First Gene Therapy Study for Parkinson's Begins

Researchers slipped billions of copies of a gene into the brain of a Parkinson's disease (search) patient Monday, marking the first attempt to test gene therapy in a person with that disease.

The patient, 55-year-old Nathan Klein of Port Washington, N.Y., said he was "feeling fine" in a telephone interview a few hours after the surgery.

Klein said the disease gave him a tremor in his right arm, and made him shuffle and have to catch himself sometimes from falling. Medicines offer some relief, he said, but when he heard about the new study he decided to volunteer.

With the disease, "you don't want to go out," Klein said. "It's embarrassing when you're shaking a lot and you walk like an old man."

Klein is the first of a planned 12 patients for the study, said the surgeon, Dr. Michael Kaplitt of Weill Cornell Medical College (search). The research is focused on the procedure's safety, rather than whether or not it relieves symptoms.

"Our whole goal here is to prove this is safe before we move on," Kaplitt said.

He said it could take a couple of months before any effect could be expected from the procedure. With 12 patients participating at perhaps one a month, it could take a year before any effect of the overall study would be apparent, he said.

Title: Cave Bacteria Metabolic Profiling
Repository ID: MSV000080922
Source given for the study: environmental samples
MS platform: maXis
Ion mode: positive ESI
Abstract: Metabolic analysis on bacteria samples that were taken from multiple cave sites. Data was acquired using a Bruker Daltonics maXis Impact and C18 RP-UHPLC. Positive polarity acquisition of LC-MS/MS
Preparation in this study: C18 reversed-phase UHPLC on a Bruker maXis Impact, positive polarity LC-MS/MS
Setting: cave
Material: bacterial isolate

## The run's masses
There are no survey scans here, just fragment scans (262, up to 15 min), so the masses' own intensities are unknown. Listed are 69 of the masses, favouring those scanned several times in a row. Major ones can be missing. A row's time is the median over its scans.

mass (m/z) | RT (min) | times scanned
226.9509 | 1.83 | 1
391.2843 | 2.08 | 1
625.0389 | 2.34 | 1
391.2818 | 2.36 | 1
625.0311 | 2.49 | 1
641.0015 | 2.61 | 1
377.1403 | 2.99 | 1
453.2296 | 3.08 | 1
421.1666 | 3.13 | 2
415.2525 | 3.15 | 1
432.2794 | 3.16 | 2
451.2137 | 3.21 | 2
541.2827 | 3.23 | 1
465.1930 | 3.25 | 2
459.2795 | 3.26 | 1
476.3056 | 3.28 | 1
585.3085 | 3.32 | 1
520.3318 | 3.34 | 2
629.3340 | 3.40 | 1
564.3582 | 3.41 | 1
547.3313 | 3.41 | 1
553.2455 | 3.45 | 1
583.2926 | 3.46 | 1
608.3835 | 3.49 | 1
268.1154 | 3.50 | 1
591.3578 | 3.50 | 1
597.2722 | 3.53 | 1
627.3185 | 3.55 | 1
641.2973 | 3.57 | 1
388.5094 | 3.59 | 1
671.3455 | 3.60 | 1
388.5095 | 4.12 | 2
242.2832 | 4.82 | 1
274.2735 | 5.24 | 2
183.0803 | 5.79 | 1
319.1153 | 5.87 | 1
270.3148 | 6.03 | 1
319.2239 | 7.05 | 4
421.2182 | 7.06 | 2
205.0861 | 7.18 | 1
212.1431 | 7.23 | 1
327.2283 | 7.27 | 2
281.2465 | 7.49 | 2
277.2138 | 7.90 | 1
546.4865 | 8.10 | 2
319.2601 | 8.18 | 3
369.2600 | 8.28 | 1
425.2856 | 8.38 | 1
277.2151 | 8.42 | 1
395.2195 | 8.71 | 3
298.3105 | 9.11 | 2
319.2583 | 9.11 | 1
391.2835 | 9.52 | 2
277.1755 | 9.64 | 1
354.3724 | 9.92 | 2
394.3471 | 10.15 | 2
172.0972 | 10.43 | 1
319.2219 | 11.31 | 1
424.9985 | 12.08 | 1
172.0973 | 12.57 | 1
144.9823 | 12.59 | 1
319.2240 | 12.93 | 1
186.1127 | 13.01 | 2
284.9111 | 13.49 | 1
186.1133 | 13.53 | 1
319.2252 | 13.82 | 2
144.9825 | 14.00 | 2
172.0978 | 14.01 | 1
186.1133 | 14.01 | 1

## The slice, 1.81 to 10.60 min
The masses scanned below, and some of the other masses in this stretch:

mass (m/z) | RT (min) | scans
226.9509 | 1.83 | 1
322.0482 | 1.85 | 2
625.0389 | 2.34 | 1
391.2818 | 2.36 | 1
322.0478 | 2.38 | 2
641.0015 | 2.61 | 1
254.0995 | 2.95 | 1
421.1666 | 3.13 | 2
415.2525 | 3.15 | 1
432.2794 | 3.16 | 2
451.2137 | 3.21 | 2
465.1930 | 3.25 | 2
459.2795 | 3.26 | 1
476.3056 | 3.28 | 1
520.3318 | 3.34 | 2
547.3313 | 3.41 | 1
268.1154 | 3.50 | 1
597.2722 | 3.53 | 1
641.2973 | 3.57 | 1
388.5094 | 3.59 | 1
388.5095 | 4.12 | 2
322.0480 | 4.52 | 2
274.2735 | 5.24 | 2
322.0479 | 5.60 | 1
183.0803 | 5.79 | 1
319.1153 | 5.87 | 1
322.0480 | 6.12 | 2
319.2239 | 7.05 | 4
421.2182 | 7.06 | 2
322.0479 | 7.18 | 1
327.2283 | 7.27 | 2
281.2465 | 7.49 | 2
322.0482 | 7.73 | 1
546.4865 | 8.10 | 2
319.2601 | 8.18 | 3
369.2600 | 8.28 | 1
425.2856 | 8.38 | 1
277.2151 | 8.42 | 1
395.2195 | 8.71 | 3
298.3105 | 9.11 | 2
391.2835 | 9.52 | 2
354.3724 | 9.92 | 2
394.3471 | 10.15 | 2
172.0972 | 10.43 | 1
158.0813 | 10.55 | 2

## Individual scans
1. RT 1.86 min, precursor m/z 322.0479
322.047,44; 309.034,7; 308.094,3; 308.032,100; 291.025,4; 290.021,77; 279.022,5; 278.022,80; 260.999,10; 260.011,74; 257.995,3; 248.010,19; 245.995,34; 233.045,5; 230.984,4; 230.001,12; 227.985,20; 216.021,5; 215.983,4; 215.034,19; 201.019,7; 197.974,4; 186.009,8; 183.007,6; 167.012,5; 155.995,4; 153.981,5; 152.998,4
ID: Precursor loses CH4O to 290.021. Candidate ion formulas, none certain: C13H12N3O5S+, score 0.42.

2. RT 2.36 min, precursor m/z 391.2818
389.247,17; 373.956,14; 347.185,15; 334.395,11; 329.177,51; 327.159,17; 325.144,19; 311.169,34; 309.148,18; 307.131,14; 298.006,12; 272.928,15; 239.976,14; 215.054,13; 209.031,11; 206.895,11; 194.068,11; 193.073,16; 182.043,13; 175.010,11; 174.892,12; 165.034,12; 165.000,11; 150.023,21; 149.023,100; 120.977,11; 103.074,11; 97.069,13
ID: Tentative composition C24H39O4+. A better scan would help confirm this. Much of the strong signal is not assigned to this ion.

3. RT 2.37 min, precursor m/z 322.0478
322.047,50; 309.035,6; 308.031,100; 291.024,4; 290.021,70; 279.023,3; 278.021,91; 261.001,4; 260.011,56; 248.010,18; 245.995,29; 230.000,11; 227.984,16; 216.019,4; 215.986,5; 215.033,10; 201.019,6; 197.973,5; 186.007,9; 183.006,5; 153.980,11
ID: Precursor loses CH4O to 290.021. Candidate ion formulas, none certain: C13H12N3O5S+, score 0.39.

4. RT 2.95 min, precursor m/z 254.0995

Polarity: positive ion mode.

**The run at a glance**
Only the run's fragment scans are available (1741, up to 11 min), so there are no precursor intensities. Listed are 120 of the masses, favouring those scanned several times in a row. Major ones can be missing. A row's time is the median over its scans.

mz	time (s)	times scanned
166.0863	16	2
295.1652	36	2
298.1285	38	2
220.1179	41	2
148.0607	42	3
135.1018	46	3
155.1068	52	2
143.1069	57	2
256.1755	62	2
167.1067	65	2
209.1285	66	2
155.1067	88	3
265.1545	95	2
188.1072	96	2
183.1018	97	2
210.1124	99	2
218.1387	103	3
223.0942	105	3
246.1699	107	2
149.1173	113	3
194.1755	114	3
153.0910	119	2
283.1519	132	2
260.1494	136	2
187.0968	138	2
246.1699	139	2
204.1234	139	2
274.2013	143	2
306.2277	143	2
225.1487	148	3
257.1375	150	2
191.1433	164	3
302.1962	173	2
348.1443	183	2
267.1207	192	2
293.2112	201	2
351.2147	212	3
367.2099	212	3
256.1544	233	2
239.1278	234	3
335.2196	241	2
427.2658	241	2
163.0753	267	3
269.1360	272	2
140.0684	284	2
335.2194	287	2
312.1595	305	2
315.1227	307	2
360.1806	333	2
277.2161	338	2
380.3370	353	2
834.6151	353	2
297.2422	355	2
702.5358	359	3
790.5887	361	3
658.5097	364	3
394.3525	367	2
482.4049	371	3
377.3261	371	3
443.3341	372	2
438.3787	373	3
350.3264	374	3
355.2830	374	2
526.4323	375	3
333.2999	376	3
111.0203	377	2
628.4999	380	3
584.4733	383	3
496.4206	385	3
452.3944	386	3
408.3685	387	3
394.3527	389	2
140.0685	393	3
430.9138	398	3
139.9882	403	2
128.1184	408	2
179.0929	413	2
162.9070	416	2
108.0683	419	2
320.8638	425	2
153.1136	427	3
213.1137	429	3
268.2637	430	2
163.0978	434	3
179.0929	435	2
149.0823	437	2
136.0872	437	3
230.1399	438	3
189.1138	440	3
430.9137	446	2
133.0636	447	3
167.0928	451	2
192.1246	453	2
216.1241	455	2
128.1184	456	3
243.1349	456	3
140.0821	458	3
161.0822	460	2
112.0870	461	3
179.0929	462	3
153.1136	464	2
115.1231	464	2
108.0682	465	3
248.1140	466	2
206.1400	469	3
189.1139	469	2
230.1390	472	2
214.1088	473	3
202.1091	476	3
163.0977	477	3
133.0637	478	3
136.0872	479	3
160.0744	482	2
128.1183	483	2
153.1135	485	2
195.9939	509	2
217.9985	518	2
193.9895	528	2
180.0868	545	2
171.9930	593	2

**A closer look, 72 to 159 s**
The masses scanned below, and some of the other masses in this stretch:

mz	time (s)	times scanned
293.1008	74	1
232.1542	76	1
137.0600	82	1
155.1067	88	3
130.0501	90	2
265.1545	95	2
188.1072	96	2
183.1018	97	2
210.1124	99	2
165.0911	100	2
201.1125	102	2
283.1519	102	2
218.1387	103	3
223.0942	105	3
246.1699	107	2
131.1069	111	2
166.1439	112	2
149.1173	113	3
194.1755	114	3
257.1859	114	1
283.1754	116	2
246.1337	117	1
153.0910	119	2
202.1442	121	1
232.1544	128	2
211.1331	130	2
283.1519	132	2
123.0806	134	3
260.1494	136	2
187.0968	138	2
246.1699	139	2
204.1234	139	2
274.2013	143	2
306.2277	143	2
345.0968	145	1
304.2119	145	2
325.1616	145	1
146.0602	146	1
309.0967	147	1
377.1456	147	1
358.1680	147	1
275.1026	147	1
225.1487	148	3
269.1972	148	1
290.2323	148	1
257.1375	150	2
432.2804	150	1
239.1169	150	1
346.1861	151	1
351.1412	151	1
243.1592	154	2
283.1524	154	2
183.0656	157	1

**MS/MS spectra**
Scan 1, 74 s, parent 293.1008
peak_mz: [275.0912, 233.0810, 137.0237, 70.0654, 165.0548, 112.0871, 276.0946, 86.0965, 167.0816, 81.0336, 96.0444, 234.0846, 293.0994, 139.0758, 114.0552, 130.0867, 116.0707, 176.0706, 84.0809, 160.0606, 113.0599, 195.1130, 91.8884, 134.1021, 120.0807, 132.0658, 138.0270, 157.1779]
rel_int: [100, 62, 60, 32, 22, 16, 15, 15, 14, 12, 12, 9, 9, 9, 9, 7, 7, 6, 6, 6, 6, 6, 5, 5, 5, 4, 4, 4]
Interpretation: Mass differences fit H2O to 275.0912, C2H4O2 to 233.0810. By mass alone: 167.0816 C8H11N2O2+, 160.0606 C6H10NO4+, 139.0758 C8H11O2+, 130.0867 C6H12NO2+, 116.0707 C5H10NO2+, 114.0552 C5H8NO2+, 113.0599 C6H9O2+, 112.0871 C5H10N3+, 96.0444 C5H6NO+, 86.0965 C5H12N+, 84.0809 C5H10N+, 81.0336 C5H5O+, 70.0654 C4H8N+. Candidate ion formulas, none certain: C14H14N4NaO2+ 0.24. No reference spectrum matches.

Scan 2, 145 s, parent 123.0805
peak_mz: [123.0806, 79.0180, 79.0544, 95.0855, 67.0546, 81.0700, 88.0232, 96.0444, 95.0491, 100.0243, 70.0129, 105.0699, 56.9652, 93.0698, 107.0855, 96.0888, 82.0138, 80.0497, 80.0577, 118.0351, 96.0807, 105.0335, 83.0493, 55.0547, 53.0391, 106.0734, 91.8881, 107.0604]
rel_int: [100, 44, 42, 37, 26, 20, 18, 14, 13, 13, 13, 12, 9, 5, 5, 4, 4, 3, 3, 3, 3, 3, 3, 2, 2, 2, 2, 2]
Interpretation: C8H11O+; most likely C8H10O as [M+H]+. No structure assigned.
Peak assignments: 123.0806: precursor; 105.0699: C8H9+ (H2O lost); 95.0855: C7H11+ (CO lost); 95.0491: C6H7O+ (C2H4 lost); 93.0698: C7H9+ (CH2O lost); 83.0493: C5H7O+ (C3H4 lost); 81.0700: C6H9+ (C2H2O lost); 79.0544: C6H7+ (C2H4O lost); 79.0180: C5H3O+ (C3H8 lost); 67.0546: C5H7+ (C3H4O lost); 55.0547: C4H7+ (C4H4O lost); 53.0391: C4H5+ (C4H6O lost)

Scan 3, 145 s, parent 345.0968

Parkinson's affects more than a half-million Americans. Key symptoms include a tremor in the hands, arms and elsewhere, rigidity of the limbs, slowness of movement and impaired balance and coordination. Patients can have trouble walking or talking. While drugs can relieve symptoms, they can't stop the progression of the disease.

Surgery can ease symptoms by quieting certain overactive areas of the brain. The new gene therapy approach is designed to do the same.

The brain areas become overactive because they lose their normal supply of a calming chemical called GABA. The experimental procedure is aimed at making one of those areas, the subthalamic nucleus, produce more GABA. The chemical should not only quiet that area, but also be released to the other overactive brain areas, Kaplitt said.

For the surgery, a tiny tube about the width of a hair was threaded through a hole about the size of a quarter on top of the patient's skull. The tube delivered a dose of a virus engineered to ferry copies of the gene into cells of the subthalamic nucleus. The gene will let the cells pump out GABA.

The patient was awake during the procedure and "making jokes most of the time," Kaplitt said.

In recent years, scientists have delivered gene doses to children's brains in a study of treating a condition called Canavan's disease (search).

A different strategy is being pursued in a current gene therapy experiment for Alzheimer's disease in California. There, scientists have taken skin cells from eight patients, equipped them with a gene to pump out a particular protein, and then implanted the modified cells into the brain. No results have been released publicly yet.

Kaplitt is doing the new study in collaboration with Matthew During of the University of Auckland in Australia.